The visual design of Q.U.B.E. is actually one of its strongest selling points. The graphics are not incredibly detailed, but they have a clean look with the majority of your surroundings comprised of white blocks. This allows the interactive elements in the environment to stand out, because they are usually brightly colored in some way to draw attention to them. Like most puzzle games, things start off quite simple.
The controls actually lend themselves very well to using a game controller. I played the original Q.U.B.E. on PC and while the mouse and keyboard interface worked, moving around is far better using the controller in my experience. As for the puzzles themselves, you start off with some very basic block manipulations. Push it over here, plug it over there and try to create a path to the room's exit. There are some mild platforming elements to be had here as well, but what I think I enjoyed most about Q.U.B.E.'s puzzles was that there was wiggle room.
That wiggle room both helps and hurts the experience. Sometimes I felt like I was doing precisely what I had to in order to advance, but a block would take a funny bounce or turn and react just a bit differently than I had expected. This made for somewhat imprecise jumps and timing, but it also allowed me to sometimes complete a puzzle, only to pause and wonder if that was what the developer had had in mind, or if I had just gotten lucky.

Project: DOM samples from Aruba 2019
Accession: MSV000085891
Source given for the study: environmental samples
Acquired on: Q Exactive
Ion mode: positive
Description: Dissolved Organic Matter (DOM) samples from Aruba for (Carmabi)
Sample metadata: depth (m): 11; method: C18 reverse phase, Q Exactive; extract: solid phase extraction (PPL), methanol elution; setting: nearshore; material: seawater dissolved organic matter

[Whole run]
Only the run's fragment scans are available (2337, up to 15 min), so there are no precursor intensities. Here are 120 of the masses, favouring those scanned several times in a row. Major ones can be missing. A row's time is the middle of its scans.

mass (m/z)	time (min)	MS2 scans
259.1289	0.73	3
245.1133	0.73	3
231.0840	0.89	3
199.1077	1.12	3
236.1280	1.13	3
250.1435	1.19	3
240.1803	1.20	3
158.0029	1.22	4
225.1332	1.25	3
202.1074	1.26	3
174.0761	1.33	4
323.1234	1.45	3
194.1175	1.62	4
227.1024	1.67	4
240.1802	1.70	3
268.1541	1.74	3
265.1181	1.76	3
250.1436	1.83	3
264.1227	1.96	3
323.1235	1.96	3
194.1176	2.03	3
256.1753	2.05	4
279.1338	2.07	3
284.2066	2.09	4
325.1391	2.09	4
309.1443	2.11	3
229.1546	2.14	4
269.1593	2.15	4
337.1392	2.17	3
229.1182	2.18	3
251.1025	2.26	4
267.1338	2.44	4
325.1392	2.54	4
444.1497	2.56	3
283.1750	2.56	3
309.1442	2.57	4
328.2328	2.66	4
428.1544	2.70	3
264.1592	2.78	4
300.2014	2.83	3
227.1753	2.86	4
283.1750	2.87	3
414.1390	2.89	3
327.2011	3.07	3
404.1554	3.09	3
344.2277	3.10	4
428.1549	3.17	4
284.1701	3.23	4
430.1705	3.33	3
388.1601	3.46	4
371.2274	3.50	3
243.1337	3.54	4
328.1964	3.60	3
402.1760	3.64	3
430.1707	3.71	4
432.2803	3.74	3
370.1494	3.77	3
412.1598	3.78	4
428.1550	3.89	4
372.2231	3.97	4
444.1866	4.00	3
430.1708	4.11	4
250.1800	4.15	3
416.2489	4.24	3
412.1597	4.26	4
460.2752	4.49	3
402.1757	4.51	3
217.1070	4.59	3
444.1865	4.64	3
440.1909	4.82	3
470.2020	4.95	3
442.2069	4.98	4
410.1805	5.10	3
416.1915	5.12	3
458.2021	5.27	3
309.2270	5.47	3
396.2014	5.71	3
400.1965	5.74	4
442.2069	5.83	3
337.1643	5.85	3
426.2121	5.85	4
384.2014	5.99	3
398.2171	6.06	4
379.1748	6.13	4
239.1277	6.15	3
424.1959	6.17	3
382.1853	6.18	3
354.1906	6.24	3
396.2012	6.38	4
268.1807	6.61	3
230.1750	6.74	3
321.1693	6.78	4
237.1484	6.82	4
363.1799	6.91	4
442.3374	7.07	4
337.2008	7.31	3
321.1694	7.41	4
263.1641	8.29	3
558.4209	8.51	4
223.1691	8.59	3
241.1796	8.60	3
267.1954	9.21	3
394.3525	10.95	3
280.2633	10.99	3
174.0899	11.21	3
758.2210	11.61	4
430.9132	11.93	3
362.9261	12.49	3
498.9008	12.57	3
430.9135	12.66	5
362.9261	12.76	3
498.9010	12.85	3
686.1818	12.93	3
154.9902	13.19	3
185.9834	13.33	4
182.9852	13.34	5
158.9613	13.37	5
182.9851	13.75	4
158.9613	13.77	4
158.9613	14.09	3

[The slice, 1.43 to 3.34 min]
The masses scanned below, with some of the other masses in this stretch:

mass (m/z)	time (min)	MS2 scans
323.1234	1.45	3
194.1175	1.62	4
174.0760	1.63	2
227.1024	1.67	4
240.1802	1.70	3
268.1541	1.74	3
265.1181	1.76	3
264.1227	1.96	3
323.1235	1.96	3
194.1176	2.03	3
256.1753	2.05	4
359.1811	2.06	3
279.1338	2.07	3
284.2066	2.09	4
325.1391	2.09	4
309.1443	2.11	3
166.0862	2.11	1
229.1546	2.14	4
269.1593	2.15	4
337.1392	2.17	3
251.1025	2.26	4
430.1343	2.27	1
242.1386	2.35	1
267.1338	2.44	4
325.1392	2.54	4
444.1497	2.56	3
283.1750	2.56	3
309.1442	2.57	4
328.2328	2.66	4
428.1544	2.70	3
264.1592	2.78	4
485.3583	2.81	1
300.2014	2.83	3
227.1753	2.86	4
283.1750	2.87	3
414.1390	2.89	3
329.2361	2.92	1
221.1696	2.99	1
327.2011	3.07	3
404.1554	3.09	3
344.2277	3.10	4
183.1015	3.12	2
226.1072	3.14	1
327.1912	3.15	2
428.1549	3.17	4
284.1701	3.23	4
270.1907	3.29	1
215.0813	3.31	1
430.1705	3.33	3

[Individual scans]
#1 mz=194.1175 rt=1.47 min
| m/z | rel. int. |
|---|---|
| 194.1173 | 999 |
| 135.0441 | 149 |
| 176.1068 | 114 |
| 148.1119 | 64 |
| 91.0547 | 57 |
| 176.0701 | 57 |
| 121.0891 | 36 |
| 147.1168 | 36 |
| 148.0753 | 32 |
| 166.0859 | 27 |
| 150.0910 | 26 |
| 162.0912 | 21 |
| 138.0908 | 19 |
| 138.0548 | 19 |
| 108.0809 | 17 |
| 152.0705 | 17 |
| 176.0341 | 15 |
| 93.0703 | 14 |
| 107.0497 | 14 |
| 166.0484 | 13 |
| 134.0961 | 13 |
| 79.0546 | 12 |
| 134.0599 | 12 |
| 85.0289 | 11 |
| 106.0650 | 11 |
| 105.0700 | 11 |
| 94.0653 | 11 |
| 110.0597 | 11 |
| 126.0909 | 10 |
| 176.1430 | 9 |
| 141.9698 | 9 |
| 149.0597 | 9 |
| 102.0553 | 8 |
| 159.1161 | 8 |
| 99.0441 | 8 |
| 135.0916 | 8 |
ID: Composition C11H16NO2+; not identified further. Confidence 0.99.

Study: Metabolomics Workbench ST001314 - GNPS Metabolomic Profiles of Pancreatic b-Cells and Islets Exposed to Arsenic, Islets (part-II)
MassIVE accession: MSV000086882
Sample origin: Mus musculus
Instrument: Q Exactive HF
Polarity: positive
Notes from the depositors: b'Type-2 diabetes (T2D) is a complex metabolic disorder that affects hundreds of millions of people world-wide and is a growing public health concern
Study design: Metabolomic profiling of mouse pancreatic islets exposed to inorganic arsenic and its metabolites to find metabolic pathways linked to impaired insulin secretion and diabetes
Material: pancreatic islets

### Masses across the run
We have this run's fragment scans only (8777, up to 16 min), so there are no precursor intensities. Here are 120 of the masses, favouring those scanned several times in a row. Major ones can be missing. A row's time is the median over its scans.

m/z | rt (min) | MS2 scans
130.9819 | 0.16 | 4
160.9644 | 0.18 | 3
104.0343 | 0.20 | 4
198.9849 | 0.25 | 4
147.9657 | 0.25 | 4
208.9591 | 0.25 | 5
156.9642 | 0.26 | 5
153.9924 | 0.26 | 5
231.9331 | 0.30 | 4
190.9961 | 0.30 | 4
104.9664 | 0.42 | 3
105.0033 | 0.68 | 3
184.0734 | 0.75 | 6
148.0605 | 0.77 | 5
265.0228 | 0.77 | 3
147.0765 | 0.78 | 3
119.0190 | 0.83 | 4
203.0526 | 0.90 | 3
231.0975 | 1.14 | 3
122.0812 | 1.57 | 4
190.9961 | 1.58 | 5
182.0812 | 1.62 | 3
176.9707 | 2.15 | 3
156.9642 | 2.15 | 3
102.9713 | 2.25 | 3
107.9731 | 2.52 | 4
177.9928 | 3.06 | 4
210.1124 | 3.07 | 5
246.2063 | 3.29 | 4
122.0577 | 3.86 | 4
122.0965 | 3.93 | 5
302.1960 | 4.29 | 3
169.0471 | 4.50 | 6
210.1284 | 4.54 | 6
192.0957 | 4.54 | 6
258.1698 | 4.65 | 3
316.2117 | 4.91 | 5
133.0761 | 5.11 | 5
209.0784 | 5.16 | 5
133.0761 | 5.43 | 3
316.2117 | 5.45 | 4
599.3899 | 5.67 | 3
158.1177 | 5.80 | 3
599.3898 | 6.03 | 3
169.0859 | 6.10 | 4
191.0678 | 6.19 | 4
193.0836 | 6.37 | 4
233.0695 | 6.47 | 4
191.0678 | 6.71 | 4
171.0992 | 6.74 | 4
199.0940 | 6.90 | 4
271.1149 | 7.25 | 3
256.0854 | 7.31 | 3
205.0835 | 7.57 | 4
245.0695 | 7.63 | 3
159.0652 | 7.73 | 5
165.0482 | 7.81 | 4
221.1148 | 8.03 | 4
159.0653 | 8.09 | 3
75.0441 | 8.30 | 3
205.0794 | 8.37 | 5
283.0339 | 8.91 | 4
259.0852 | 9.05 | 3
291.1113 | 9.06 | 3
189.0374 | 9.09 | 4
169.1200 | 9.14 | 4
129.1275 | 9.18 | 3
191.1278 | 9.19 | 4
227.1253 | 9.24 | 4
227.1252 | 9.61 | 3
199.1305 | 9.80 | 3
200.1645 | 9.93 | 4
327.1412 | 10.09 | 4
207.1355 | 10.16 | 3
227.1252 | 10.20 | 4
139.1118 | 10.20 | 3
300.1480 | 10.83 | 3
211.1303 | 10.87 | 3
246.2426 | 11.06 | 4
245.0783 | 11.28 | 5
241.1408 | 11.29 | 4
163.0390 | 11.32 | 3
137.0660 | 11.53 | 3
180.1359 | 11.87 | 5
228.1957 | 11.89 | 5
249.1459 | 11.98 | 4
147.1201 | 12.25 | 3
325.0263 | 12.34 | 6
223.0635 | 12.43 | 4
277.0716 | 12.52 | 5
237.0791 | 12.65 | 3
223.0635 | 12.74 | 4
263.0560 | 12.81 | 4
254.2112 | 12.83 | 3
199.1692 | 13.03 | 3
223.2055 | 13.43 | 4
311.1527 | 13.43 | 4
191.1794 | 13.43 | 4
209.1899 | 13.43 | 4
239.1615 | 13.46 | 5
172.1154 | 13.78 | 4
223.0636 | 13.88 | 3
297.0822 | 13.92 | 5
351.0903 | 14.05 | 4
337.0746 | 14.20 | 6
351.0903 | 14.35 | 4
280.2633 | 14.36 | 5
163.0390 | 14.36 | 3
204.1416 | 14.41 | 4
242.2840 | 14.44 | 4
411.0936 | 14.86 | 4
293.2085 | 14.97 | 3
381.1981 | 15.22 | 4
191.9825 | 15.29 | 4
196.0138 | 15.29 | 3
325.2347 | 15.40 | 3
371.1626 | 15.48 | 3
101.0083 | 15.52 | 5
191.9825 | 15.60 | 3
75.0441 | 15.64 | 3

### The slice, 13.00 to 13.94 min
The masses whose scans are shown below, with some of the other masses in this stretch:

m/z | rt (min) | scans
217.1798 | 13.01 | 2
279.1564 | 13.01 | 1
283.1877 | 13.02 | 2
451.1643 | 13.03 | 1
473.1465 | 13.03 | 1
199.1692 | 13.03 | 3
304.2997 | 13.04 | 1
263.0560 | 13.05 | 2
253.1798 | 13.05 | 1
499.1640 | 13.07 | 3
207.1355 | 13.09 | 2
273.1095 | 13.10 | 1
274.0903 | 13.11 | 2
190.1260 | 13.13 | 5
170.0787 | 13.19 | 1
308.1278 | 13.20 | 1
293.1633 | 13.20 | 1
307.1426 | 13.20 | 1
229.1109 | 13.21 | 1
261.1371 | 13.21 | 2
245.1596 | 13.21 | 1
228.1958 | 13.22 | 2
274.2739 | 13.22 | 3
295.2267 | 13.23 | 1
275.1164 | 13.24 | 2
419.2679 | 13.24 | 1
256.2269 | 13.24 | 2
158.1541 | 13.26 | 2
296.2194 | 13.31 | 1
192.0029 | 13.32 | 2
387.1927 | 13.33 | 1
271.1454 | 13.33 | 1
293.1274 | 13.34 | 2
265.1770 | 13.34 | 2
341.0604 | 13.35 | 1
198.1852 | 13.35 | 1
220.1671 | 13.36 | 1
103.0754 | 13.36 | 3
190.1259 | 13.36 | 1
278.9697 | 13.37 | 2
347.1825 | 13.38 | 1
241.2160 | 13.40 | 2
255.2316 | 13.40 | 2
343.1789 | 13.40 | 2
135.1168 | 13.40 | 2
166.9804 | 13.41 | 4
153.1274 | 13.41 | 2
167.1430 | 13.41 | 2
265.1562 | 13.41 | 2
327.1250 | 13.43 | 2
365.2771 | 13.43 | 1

Naturally the types of puzzles get harder as time goes on. What starts as a simple slide or jump later becomes a series of timed jumps, magnified boxes, leaps of faith and plenty of trial and error. Q.U.B.E: Director's Cut is not a terribly long game. it can be beaten in a handful of hours, but the pacing and difficulty ramp is excellent.
The accompanying music and sound effects are almost soothing most of the time. I never felt rushed or panicked as I simply thought over the trials before me and erred, learned, recalculated and tried again. It is a good, well-balanced formula. I touched on the visuals briefly before, and while most of the game has a bright white, almost futuristic hospital feeling to it, I really enjoyed some of the more degraded locations I found along the way as well. They were visually appealing and different from the majority of the levels and added a bit of flavor to what otherwise could have wound up a graphically boring game.
So what are the big differences between the original version of the game i played on PC a few years ago and this one? For one, there is an attempt at wrapping the events of Q.U.B.E. within a narrative. Now, that story is a bit soft as you are thrust into the role of amnesiac riding along in an alien ship that is plummeting towards the earth to disastrous impact. You know this because of another person who speaks to you only occasionally as you fall in and out of transmission range. It is a light story that really does not do much to advance the gameplay itself, but I preferred it to the stark barren world that the original game inhabited.
There is also a new time-trail mode with some puzzles that are incredibly challenging. On the whole, that describes the nature of the puzzles in Q.U.B.E: Director's Cut quite well. They are challenging - in some ways every bit as good as the puzzles found within the more popular Portal titles. Of course, Portal 2 had a bigger budget and more people throwing their efforts behind it, so it had a level of polish that Q.U.B.E: Director's Cut is lacking. That being said, if you enjoy a first person puzzle game and have not yet played this one on PC, you will likely find the experience a rewarding one.
Review by Nick